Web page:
This proximity to the local Masai community was unique at Amboseli Porini Camp. The camp was a cooperative venture between its owners, Gamewatchers Safaris and the Kisonko clan of the Masai people who owned the Selenkay conservation land. Aside from the camp management and the head chef, all members of the staff were local Masai. I had several opportunities to walk with Masai warriors who discussed with me various aspects of their culture, traditions and how indigenous natural resources were used by the community. I was able to interact with the men, women and children of the village, visit their homes, observe the activities of their daily lives and enjoy their ceremonial songs and dances. This alone would have made my visit to Amboseli Porini Camp an exceptional experience. But it was only one part of the overall program.
The next morning found me in one of the camp’s custom-designed open-sided Land Rovers on the private four-wheel-drive track that linked the Conservancy to Amboseli National Park. The abundance and variety of game was startling in the conservancy as well as the park: lions, cheetahs, caracals, hyenas, buffalos, zebras, wildebeests and gazelles galore; and bird species too numerous to recall. Most thrilling of all was the dense elephant population. At recent count, more than 1,000 of the great pachyderms were said to live in the park, many of them on the move wherever I went; large swaying herds stirring red dust across the plain, unerringly heading toward the grassy swamp in the distance. Unconcerned by our presence, they sometimes came so close to our vehicle that I felt tempted to reach out. I was back at camp with time to relax before heading out again to just the right vantage point to enjoy the stunning African sunset. An unhurried night drive followed, a great opportunity to observe the nocturnal fauna.
My time at Amboseli Porini was everything I had imagined a Kilimanjaro safari should be: legendary vistas, superb game viewing, comfortable accommodations in an environmentally responsible setting, knowledgeable local guides and warm and attentive staff. It was an experience I will recommend as a “must” to environmentally and socially conscious friends planning a visit to Kenya.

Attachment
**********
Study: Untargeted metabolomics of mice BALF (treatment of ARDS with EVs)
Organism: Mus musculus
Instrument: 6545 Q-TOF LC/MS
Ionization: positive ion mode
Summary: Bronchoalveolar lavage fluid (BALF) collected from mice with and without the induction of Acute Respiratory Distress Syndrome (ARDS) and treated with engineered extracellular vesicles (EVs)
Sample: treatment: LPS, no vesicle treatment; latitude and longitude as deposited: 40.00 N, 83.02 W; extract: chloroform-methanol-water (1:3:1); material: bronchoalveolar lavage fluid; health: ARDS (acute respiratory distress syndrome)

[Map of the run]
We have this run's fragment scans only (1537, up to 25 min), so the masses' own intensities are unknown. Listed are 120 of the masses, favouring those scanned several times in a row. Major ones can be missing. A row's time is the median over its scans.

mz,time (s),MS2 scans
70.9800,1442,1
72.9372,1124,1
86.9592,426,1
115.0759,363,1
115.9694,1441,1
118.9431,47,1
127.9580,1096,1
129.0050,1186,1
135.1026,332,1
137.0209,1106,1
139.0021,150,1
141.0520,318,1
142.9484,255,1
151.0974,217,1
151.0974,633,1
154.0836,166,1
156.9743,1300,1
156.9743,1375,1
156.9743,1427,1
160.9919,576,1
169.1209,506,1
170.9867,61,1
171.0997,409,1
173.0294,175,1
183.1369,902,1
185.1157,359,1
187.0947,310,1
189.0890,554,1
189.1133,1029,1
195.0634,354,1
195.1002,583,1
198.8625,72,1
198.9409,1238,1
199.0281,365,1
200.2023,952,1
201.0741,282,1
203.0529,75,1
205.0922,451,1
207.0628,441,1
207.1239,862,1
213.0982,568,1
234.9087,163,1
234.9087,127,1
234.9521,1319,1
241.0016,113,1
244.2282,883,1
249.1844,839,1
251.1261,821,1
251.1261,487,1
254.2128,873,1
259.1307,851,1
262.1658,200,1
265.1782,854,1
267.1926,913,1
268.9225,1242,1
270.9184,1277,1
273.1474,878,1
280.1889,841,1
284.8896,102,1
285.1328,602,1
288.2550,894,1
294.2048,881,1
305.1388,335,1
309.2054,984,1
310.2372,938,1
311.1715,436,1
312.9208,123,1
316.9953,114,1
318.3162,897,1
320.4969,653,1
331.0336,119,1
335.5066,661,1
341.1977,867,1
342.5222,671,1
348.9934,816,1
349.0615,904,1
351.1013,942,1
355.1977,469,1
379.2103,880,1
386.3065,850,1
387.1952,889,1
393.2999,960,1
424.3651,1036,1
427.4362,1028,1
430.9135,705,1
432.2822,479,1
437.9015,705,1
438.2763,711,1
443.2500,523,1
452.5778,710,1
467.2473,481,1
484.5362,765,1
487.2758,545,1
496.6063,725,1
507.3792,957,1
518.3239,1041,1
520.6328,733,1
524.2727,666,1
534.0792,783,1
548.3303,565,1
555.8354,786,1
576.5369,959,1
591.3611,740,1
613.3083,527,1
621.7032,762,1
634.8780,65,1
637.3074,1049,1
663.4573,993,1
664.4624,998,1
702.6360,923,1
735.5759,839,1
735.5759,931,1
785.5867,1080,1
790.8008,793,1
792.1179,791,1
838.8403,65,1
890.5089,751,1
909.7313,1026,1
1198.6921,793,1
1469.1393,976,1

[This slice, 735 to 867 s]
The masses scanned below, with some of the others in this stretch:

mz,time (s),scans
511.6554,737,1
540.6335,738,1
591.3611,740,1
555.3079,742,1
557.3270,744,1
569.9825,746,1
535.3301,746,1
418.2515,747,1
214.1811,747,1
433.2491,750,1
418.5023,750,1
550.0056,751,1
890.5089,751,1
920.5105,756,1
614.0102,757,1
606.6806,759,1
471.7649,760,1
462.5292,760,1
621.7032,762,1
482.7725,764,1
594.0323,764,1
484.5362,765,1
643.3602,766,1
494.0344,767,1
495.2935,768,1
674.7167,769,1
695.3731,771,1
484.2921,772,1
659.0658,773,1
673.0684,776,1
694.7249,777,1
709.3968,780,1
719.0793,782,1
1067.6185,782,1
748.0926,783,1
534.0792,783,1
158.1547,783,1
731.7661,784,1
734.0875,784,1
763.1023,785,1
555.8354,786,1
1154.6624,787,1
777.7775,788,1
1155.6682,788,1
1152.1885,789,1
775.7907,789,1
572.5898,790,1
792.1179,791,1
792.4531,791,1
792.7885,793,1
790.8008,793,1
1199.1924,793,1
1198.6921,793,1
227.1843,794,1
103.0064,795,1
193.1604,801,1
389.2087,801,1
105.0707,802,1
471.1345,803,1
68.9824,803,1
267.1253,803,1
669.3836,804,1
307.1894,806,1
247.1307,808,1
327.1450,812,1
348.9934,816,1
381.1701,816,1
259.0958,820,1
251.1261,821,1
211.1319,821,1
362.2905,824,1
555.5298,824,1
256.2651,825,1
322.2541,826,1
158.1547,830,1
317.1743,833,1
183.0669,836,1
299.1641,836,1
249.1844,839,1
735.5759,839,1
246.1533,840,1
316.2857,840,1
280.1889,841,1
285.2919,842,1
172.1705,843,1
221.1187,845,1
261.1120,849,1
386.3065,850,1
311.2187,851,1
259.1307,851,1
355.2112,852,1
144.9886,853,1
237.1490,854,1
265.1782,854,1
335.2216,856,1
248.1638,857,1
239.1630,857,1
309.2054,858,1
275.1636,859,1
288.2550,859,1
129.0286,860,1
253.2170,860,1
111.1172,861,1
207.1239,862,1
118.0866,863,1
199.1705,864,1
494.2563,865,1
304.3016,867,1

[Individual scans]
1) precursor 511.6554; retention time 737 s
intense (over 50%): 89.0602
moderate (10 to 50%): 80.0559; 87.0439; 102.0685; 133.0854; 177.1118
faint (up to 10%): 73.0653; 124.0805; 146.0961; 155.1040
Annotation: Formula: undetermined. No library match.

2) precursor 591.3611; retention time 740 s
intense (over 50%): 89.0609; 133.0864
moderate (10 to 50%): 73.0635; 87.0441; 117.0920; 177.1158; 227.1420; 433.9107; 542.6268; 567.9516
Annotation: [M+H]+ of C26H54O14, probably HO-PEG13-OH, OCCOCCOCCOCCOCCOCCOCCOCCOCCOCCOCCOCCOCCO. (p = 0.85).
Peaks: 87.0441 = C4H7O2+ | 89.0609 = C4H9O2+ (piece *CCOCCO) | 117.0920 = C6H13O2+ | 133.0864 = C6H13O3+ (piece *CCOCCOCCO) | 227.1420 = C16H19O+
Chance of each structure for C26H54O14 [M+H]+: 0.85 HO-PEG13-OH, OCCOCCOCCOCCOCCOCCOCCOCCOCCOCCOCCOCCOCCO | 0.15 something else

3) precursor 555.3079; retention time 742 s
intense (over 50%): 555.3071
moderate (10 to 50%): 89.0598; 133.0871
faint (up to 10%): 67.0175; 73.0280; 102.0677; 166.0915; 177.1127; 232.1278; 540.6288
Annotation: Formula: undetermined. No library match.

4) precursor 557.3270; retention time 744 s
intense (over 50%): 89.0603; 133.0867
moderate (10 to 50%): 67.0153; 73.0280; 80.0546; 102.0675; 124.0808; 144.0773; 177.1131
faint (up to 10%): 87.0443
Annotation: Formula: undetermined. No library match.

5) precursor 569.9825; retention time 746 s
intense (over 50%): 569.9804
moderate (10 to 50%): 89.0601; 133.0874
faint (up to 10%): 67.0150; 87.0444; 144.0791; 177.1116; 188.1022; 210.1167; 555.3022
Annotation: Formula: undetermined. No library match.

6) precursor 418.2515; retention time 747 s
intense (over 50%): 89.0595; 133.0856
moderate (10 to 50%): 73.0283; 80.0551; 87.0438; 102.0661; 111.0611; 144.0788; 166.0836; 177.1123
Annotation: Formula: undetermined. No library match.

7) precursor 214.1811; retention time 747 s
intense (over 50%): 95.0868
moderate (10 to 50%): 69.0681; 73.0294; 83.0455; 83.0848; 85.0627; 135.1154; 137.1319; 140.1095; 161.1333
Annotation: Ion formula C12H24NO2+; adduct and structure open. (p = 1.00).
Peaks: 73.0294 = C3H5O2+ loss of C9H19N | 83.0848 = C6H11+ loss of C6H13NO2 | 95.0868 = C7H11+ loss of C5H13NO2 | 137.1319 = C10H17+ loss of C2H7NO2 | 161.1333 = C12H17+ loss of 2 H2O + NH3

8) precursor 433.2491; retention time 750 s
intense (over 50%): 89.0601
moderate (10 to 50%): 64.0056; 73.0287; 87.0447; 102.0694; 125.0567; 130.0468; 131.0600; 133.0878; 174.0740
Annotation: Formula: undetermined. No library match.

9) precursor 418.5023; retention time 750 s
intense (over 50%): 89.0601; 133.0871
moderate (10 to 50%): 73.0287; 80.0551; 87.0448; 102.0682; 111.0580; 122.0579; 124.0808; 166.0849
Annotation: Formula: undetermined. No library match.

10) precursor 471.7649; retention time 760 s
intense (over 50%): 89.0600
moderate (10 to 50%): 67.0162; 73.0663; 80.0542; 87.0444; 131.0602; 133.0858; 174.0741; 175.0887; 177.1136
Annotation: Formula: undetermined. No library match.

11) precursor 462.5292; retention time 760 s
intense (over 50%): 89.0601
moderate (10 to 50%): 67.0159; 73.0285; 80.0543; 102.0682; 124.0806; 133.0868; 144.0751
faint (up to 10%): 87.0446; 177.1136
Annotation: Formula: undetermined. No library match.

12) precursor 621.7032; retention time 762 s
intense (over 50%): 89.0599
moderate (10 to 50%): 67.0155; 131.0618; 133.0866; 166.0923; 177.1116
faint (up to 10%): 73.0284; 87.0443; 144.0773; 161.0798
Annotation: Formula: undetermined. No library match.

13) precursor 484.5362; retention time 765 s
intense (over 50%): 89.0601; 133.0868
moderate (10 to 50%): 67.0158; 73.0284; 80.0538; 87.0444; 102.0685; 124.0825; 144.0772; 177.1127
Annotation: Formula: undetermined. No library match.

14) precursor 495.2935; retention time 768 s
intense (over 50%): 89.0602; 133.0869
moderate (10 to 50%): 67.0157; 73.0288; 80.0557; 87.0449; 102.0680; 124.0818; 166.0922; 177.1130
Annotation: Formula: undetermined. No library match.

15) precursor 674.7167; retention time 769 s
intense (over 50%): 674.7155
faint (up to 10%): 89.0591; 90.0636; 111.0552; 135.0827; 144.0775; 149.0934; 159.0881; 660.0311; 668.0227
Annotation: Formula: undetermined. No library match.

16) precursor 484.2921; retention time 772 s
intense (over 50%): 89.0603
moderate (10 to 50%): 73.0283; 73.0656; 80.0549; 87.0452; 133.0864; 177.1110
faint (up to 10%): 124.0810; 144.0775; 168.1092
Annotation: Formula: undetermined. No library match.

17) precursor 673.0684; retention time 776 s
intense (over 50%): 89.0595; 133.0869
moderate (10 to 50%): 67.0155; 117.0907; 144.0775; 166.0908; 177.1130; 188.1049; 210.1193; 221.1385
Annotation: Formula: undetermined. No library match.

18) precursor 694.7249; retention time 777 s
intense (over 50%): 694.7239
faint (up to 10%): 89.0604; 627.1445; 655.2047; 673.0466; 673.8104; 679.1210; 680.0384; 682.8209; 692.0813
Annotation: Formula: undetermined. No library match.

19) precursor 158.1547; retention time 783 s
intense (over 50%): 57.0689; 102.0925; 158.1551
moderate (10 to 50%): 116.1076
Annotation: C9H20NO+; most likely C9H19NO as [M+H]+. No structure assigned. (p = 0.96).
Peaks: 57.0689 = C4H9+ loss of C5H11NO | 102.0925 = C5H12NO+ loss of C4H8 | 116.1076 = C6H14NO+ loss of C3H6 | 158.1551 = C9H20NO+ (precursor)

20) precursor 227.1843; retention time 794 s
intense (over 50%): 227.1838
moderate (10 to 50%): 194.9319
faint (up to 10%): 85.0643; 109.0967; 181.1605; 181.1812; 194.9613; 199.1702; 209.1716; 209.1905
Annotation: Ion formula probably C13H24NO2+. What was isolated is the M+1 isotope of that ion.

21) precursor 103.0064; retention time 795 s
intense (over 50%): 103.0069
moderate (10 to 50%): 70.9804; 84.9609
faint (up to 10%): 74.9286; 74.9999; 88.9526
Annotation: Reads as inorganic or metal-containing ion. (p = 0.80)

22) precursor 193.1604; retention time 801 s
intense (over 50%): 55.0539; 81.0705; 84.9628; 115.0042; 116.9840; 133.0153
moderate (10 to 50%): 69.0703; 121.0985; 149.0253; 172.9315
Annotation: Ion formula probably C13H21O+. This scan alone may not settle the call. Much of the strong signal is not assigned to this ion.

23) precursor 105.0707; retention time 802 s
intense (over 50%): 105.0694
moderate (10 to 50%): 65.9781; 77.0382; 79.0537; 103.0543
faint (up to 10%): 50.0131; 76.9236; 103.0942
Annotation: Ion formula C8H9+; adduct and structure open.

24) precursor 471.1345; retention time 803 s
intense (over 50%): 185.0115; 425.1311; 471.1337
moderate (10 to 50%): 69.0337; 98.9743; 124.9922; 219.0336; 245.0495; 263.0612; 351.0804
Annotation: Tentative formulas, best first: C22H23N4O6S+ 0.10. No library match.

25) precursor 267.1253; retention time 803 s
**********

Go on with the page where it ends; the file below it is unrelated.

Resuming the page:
Class Of Accommodation Luxury tented bush camp
Communications There was no Internet connection at the camp. Bluetooth and mobile phone service was unreliable. When available, it required a GSM 900/1800 compatible international cellular phone.
Handicapped Access Handicapped guests could be accommodated by prior arrangement on a case-by-case basis.
Length Of Stay Three nights
Location In the Selenkay Conservancy, a private reserve adjacent to the north side of Amboseli National Park, 150 miles (240 kilometers) southeast of Nairobi.
Owned-Managed Gamewatchers Safaris (Jake Grieves-Cook was the managing director)
Power All electricity was solar generated. The tents had electric lighting, but not sufficient power to charge batteries. Batteries for cameras, telephones and laptops could be charged from a small solar-powered generator in the camp manager’s office tent.
Size The 10 acre (four hectare) camp consisted of nine guest tents capable of accommodating up to 18 guests. It employed a staff of 28, including three guides and three spotters.
Year Open-Renovated The camp opened in 1997. The common tent and six of the nine guest tents were replaced in 2007. The remainder were refurbished in 2007 and scheduled for replacement in 2009.